OpenAI Files GPT-5 Trademark Application
OpenAI has applied to trademark GPT-5, the next iteration of its large language model. The United States Patent and Trademark Office filing submitted on July 18 suggests the LLM is in the works, although GPT-4 is only a few months old at this point.
The technical details of GPT-5 are only speculative, but it could be an enormous improvement on the current iteration. GPT-4 marked a significant improvement in nearly every metric compared to GPT-3, which had a similar improvement over GPT-2. The trademark submission keeps it simple. GPT-5 is “downloadable computer software and programs” for activities like “the artificial production of human speech and text,” for “natural language processing, generation, understanding, and analysis,” and various other tasks like translation and transcription. The trademark also goes for the very broad description of generative AI, with GPT -5’s trademark claiming it is capable of “developing, running and analyzing algorithms that are able to learn to analyze, classify, and take actions in response to exposure to data,” and that it can be used for “developing and implementing artificial neural networks.”
There’s no date for when GPT-5 might debut in the submission, though some rumors suggest it might be done training by 2024. That said, OpenAI CEO Sam Altman has publicly claimed that GPT-5 is not being trained right now. That doesn’t mean other aspects of the LLM aren’t under development, of course. It might also just be an early bureaucratic checkmark for the eventual creation of GPT-5 that OpenAI wanted to get out of the way, like buying a domain name for a product that hasn’t been finished.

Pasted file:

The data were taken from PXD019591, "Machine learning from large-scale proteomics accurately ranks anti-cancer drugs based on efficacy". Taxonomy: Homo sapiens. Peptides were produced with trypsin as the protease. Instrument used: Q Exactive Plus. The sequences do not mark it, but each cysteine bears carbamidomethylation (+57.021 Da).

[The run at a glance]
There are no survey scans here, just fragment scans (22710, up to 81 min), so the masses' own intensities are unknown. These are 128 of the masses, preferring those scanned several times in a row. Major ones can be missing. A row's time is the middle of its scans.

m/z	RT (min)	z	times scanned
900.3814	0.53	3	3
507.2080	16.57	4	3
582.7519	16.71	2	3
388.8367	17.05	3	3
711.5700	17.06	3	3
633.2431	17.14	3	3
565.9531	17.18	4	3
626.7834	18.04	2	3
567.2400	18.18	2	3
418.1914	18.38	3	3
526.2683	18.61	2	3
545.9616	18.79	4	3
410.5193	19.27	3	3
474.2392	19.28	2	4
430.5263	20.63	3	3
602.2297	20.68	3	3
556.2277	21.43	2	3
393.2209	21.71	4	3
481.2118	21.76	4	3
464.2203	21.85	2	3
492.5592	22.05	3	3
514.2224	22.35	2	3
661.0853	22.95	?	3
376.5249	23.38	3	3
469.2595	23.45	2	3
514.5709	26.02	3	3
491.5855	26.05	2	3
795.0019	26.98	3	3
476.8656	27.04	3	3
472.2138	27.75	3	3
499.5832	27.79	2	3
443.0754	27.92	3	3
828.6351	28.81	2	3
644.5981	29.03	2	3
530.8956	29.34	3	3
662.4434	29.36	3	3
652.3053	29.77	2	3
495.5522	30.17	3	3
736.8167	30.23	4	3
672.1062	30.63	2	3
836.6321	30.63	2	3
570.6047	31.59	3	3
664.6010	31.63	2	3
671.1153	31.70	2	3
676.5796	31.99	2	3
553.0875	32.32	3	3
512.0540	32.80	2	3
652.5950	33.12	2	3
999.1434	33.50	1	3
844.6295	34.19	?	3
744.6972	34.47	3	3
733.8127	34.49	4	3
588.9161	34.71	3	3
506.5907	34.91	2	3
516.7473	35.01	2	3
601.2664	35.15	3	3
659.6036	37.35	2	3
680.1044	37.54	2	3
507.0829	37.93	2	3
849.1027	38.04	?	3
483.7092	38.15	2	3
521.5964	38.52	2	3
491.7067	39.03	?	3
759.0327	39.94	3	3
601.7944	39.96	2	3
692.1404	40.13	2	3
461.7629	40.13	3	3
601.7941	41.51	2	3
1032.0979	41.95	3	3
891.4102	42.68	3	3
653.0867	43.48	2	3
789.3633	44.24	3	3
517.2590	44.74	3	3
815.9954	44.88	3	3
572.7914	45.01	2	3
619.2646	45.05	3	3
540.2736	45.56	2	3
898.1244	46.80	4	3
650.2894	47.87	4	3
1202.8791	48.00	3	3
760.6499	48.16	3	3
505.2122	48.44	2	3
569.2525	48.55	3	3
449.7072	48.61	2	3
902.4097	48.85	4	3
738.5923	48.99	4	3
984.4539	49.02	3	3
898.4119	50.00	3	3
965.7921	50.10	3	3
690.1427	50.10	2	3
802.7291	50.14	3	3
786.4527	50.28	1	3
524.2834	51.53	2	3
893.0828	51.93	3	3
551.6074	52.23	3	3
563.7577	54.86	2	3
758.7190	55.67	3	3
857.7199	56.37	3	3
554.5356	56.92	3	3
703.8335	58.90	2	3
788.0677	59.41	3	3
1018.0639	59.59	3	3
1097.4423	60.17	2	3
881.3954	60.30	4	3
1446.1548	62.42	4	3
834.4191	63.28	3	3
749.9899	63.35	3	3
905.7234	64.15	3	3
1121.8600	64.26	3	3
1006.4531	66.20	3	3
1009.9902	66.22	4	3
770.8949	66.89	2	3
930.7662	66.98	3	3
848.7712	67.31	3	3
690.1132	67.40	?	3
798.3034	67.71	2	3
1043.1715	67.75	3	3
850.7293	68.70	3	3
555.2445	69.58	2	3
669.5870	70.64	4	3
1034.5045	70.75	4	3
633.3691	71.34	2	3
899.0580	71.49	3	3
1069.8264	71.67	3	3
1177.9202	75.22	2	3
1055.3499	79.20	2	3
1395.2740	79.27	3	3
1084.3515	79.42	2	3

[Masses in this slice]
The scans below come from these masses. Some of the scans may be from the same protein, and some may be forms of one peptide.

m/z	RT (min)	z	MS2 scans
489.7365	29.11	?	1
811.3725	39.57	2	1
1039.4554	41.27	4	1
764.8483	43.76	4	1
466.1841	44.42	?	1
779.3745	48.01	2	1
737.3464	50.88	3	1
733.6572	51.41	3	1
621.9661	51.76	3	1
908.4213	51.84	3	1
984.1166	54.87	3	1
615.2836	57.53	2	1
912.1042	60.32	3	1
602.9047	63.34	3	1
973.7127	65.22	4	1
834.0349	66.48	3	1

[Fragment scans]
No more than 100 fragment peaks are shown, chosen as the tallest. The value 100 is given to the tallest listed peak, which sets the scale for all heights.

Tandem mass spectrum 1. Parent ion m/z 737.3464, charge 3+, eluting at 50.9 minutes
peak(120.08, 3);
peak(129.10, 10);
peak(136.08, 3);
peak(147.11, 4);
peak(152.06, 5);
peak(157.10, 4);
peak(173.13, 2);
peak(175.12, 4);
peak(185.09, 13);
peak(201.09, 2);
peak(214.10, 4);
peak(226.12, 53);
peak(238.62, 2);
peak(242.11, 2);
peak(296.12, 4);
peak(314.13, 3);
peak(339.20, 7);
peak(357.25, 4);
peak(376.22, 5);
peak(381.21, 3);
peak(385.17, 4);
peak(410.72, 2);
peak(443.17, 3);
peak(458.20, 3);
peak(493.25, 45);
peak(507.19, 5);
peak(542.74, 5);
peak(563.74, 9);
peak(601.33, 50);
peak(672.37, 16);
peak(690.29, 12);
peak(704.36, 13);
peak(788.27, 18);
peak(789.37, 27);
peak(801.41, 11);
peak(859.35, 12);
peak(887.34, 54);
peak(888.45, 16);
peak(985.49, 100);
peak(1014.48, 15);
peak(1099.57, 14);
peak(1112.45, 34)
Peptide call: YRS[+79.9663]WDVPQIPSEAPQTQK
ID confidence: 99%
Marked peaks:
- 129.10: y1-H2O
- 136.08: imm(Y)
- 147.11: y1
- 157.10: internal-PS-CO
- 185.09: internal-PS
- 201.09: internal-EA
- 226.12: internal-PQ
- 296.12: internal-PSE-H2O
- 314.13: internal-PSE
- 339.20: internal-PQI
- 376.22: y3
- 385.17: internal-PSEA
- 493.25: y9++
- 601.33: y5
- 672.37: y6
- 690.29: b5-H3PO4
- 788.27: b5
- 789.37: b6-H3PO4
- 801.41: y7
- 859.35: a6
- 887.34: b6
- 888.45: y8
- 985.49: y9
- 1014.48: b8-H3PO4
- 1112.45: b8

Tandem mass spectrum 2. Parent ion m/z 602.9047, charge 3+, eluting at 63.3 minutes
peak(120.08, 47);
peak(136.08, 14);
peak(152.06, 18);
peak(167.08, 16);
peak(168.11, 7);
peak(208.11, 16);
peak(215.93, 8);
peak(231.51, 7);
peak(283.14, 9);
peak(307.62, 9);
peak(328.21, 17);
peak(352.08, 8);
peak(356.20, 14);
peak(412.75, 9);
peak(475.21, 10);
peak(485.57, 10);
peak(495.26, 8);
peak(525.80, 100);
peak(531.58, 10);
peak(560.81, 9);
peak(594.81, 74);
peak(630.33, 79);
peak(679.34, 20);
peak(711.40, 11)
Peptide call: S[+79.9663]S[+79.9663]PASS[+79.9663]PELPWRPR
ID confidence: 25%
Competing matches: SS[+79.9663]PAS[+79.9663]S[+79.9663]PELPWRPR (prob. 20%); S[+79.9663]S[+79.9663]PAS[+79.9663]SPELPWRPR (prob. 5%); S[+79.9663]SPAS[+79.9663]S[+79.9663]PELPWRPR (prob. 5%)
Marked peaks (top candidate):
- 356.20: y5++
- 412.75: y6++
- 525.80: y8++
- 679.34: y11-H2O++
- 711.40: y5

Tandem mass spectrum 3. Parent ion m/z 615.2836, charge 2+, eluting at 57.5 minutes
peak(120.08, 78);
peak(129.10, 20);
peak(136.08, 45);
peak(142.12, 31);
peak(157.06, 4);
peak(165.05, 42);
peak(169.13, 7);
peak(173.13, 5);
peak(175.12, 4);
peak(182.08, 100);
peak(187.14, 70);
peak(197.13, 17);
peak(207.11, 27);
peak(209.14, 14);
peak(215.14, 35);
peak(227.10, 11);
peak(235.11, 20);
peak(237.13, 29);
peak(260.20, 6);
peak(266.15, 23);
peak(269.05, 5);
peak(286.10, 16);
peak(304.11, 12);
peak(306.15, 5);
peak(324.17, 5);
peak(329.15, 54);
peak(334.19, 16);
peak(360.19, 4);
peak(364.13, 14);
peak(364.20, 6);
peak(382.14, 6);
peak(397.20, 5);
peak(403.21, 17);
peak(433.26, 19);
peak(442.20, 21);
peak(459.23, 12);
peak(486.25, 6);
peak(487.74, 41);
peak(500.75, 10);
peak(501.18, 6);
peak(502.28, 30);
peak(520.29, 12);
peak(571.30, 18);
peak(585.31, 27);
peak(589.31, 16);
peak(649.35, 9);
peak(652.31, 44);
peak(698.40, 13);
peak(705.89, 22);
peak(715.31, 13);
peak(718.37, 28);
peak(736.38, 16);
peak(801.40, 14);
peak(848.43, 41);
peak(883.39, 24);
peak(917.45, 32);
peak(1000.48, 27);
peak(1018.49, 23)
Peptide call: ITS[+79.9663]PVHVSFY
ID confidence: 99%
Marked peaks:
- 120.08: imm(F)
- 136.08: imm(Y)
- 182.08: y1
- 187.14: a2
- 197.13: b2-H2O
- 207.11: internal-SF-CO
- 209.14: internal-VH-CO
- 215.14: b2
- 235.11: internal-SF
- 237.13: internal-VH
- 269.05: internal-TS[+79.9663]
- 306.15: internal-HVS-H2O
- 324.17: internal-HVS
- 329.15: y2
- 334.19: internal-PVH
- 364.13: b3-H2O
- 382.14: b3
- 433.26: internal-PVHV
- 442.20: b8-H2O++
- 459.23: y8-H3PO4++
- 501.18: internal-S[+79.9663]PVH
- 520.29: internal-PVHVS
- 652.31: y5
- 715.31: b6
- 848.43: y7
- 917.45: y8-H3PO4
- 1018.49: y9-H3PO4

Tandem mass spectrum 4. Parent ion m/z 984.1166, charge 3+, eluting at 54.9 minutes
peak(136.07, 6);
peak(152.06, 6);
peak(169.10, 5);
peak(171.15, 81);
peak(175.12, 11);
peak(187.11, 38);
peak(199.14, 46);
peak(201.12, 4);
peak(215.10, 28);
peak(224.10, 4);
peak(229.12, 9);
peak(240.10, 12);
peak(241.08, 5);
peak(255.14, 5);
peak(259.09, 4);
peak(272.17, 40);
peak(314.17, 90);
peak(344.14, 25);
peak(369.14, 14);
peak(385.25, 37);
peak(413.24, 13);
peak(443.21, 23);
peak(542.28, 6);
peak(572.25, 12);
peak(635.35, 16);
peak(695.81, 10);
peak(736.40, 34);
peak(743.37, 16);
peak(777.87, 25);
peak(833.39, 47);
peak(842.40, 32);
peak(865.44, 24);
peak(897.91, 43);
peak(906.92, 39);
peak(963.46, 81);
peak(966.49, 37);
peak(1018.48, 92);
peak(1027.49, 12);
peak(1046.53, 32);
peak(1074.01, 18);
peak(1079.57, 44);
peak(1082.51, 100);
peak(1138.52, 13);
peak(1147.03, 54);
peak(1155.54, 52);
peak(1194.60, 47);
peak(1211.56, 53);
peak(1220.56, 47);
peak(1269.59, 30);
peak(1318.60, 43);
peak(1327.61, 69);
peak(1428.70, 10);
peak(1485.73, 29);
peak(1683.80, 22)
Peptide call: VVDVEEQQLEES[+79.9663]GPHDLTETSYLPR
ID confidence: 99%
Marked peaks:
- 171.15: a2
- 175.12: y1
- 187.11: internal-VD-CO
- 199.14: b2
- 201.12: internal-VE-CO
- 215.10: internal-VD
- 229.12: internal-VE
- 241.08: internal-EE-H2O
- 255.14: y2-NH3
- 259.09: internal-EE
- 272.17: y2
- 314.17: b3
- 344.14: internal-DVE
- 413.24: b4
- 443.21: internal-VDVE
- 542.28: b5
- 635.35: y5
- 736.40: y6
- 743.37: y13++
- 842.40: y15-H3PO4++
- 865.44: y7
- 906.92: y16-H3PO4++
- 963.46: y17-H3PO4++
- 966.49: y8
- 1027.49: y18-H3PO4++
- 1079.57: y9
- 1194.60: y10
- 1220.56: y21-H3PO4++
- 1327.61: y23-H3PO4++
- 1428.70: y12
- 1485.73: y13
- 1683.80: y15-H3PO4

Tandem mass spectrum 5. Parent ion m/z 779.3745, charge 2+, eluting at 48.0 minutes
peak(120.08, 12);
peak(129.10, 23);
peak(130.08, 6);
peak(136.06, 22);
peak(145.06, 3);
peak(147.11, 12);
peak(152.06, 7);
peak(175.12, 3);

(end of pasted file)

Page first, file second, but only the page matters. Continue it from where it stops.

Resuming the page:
It’s not as though OpenAI doesn’t have plenty of other projects to keep it busy. That includes the long-rumored G3PO open-source LLM, an entirely different track for its LLM research but one that may now be accelerating after Meta introduced the open-source Llama 2 LLM. OpenAI also recently started some journalism-based AI projects and unveiled a Custom Instructions feature that may presage a fully personalized ChatGPT assistant. That’s on top of a supposed app store, where developers can shop for different ways to leverage OpenAI’s models, set to roll out in the near future.